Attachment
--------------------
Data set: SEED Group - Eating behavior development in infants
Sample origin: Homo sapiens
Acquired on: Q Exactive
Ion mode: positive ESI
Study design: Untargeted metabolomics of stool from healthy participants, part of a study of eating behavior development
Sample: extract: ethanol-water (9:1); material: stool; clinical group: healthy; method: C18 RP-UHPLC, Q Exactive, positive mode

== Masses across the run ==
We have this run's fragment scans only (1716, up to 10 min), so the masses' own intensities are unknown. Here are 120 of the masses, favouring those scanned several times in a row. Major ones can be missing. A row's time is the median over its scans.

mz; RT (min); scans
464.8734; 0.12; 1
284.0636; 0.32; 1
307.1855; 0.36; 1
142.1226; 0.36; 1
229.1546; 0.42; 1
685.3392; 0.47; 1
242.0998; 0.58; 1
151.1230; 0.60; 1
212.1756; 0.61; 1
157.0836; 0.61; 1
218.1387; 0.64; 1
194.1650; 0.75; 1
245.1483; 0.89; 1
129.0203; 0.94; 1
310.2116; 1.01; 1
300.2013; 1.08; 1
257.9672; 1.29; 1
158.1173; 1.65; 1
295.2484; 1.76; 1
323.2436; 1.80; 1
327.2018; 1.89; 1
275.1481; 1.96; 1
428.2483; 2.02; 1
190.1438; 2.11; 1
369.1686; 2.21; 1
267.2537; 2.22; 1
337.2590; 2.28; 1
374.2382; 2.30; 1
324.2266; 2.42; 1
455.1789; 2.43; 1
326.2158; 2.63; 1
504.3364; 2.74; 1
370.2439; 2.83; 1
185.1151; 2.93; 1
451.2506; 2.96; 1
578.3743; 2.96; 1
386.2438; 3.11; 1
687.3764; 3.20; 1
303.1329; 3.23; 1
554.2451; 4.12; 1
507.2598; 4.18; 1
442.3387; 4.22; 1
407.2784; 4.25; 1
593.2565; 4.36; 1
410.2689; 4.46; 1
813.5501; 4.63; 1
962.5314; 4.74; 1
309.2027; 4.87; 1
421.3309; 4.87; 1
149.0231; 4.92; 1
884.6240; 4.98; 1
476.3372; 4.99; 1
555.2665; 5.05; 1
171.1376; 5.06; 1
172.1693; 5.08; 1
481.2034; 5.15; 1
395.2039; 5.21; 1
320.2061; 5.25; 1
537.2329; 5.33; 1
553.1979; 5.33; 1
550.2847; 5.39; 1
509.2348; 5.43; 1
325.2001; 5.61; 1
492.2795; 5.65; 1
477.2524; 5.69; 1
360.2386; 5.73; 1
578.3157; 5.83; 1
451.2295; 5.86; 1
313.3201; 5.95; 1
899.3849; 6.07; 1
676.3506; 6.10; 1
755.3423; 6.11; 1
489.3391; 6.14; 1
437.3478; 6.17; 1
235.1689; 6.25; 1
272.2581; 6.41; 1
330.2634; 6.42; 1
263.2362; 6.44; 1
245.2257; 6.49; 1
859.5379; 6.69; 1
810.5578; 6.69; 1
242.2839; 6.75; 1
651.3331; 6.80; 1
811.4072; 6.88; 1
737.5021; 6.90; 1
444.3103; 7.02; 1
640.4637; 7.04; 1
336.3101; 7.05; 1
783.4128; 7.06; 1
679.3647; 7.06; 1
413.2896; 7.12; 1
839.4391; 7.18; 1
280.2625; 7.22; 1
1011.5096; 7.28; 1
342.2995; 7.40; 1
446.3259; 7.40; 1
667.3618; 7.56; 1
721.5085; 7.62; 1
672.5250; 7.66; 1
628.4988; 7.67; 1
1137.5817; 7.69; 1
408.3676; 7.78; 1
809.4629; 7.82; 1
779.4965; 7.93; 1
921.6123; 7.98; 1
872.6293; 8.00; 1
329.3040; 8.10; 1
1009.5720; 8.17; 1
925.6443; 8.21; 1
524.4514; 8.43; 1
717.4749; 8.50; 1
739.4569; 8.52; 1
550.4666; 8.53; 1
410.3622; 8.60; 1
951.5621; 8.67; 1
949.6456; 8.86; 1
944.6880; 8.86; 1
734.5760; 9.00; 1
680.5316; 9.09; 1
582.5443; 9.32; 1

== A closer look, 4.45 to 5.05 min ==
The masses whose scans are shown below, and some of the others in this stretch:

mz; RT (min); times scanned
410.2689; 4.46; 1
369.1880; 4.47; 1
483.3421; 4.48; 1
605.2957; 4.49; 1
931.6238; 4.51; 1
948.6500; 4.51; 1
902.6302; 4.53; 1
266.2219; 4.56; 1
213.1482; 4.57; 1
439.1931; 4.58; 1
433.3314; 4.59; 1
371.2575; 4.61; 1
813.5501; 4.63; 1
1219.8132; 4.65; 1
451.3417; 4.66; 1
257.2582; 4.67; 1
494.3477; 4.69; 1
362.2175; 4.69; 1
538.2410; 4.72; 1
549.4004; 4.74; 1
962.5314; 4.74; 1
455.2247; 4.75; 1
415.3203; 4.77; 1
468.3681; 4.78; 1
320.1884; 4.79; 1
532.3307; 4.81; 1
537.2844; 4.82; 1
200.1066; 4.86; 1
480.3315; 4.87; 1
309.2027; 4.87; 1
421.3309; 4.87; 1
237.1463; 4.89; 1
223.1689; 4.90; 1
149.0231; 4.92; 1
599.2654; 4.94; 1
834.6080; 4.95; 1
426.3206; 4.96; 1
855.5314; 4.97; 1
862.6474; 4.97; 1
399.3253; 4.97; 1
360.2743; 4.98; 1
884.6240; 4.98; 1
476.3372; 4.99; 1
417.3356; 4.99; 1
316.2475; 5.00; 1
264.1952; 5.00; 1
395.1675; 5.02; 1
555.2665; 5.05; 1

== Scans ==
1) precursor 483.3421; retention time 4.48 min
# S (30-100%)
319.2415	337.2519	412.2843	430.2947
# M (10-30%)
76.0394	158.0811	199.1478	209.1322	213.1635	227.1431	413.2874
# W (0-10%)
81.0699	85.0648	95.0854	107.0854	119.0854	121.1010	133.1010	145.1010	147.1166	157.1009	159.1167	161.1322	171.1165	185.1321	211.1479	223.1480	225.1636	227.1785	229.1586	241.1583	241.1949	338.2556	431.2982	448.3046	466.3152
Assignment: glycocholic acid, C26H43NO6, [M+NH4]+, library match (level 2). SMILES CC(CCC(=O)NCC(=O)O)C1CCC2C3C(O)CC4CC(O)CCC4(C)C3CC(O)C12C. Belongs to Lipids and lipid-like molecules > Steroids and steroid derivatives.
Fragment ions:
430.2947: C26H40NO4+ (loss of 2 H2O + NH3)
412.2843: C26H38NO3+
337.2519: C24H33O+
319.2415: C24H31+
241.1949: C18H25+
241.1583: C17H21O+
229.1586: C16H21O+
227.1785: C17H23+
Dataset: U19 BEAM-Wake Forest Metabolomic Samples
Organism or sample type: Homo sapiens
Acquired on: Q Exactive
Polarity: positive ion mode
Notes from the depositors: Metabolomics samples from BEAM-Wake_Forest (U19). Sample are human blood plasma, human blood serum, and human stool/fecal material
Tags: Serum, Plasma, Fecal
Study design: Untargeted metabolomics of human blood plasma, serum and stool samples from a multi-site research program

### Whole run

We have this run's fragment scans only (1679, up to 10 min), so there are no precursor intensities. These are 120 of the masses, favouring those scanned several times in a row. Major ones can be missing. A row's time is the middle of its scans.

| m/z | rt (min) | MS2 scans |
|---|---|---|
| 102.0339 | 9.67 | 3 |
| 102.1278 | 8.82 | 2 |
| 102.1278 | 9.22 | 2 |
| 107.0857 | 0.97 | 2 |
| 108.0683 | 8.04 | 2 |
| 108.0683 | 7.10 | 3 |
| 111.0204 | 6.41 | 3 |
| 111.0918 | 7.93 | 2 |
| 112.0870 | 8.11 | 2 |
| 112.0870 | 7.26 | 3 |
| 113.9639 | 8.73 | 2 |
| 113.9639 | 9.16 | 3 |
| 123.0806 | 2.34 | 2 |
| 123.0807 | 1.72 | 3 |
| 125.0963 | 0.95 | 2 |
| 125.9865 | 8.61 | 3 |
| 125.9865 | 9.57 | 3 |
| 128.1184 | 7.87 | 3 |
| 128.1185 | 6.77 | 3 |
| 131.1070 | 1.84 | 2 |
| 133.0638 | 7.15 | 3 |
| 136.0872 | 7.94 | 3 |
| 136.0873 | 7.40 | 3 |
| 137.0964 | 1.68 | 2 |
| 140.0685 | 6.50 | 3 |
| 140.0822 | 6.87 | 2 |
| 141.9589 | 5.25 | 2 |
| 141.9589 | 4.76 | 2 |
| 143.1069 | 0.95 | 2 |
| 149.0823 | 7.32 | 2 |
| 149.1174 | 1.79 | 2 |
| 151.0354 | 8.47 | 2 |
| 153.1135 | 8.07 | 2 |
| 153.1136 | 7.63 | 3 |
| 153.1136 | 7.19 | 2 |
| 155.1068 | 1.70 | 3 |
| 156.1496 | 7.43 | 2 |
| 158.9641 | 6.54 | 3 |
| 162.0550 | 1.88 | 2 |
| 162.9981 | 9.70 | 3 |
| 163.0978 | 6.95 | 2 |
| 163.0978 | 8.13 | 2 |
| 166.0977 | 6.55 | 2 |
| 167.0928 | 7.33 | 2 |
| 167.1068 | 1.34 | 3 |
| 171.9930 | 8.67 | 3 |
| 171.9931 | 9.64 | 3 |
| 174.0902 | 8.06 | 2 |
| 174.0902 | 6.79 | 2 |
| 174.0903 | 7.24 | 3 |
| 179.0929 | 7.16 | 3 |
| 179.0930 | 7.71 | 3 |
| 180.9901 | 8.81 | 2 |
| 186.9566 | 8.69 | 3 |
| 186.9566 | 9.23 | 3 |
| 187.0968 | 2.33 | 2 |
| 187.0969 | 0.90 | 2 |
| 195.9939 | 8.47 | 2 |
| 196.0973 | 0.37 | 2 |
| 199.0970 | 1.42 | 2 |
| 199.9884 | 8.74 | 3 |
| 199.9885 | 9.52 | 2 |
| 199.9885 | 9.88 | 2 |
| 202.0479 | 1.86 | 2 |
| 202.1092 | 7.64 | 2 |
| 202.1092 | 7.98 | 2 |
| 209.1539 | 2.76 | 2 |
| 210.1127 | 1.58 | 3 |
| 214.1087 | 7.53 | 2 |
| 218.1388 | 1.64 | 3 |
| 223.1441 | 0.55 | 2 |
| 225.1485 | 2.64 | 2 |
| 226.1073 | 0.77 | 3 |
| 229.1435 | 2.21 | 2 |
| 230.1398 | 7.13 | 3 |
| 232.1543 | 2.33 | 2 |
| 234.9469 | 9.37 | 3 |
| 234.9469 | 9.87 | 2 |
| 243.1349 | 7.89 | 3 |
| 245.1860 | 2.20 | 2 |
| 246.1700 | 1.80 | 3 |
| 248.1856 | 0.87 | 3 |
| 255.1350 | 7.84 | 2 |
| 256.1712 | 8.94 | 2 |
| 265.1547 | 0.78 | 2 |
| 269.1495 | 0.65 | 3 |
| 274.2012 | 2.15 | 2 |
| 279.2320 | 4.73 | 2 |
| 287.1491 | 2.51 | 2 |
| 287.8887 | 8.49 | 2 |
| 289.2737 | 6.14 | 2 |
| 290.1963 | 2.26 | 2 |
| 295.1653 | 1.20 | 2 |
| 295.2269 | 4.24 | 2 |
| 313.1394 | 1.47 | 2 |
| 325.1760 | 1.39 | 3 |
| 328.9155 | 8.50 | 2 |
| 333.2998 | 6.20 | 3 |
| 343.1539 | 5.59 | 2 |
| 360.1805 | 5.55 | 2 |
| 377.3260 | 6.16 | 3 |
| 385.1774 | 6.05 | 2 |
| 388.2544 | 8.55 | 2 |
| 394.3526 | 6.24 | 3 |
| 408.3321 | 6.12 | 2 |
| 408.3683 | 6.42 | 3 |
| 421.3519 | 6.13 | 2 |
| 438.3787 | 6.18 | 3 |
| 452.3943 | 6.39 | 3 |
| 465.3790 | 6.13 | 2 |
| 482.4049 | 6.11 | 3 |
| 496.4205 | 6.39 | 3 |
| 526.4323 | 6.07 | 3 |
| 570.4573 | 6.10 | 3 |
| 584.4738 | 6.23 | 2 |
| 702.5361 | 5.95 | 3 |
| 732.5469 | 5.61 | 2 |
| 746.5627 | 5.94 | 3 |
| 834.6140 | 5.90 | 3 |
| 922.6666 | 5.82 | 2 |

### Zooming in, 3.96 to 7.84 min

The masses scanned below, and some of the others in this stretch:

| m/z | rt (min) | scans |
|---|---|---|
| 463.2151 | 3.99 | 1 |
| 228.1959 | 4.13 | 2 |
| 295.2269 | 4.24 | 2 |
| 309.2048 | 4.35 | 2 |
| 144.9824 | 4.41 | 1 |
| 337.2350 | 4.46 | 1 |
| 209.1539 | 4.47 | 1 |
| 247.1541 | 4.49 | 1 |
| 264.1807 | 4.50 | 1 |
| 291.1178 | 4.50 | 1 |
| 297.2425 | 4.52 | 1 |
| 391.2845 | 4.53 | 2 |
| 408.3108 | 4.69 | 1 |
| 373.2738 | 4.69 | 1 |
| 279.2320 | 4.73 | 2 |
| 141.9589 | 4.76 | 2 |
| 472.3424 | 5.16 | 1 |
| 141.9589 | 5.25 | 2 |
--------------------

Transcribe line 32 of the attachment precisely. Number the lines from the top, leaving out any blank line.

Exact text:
428.2483; 2.02; 1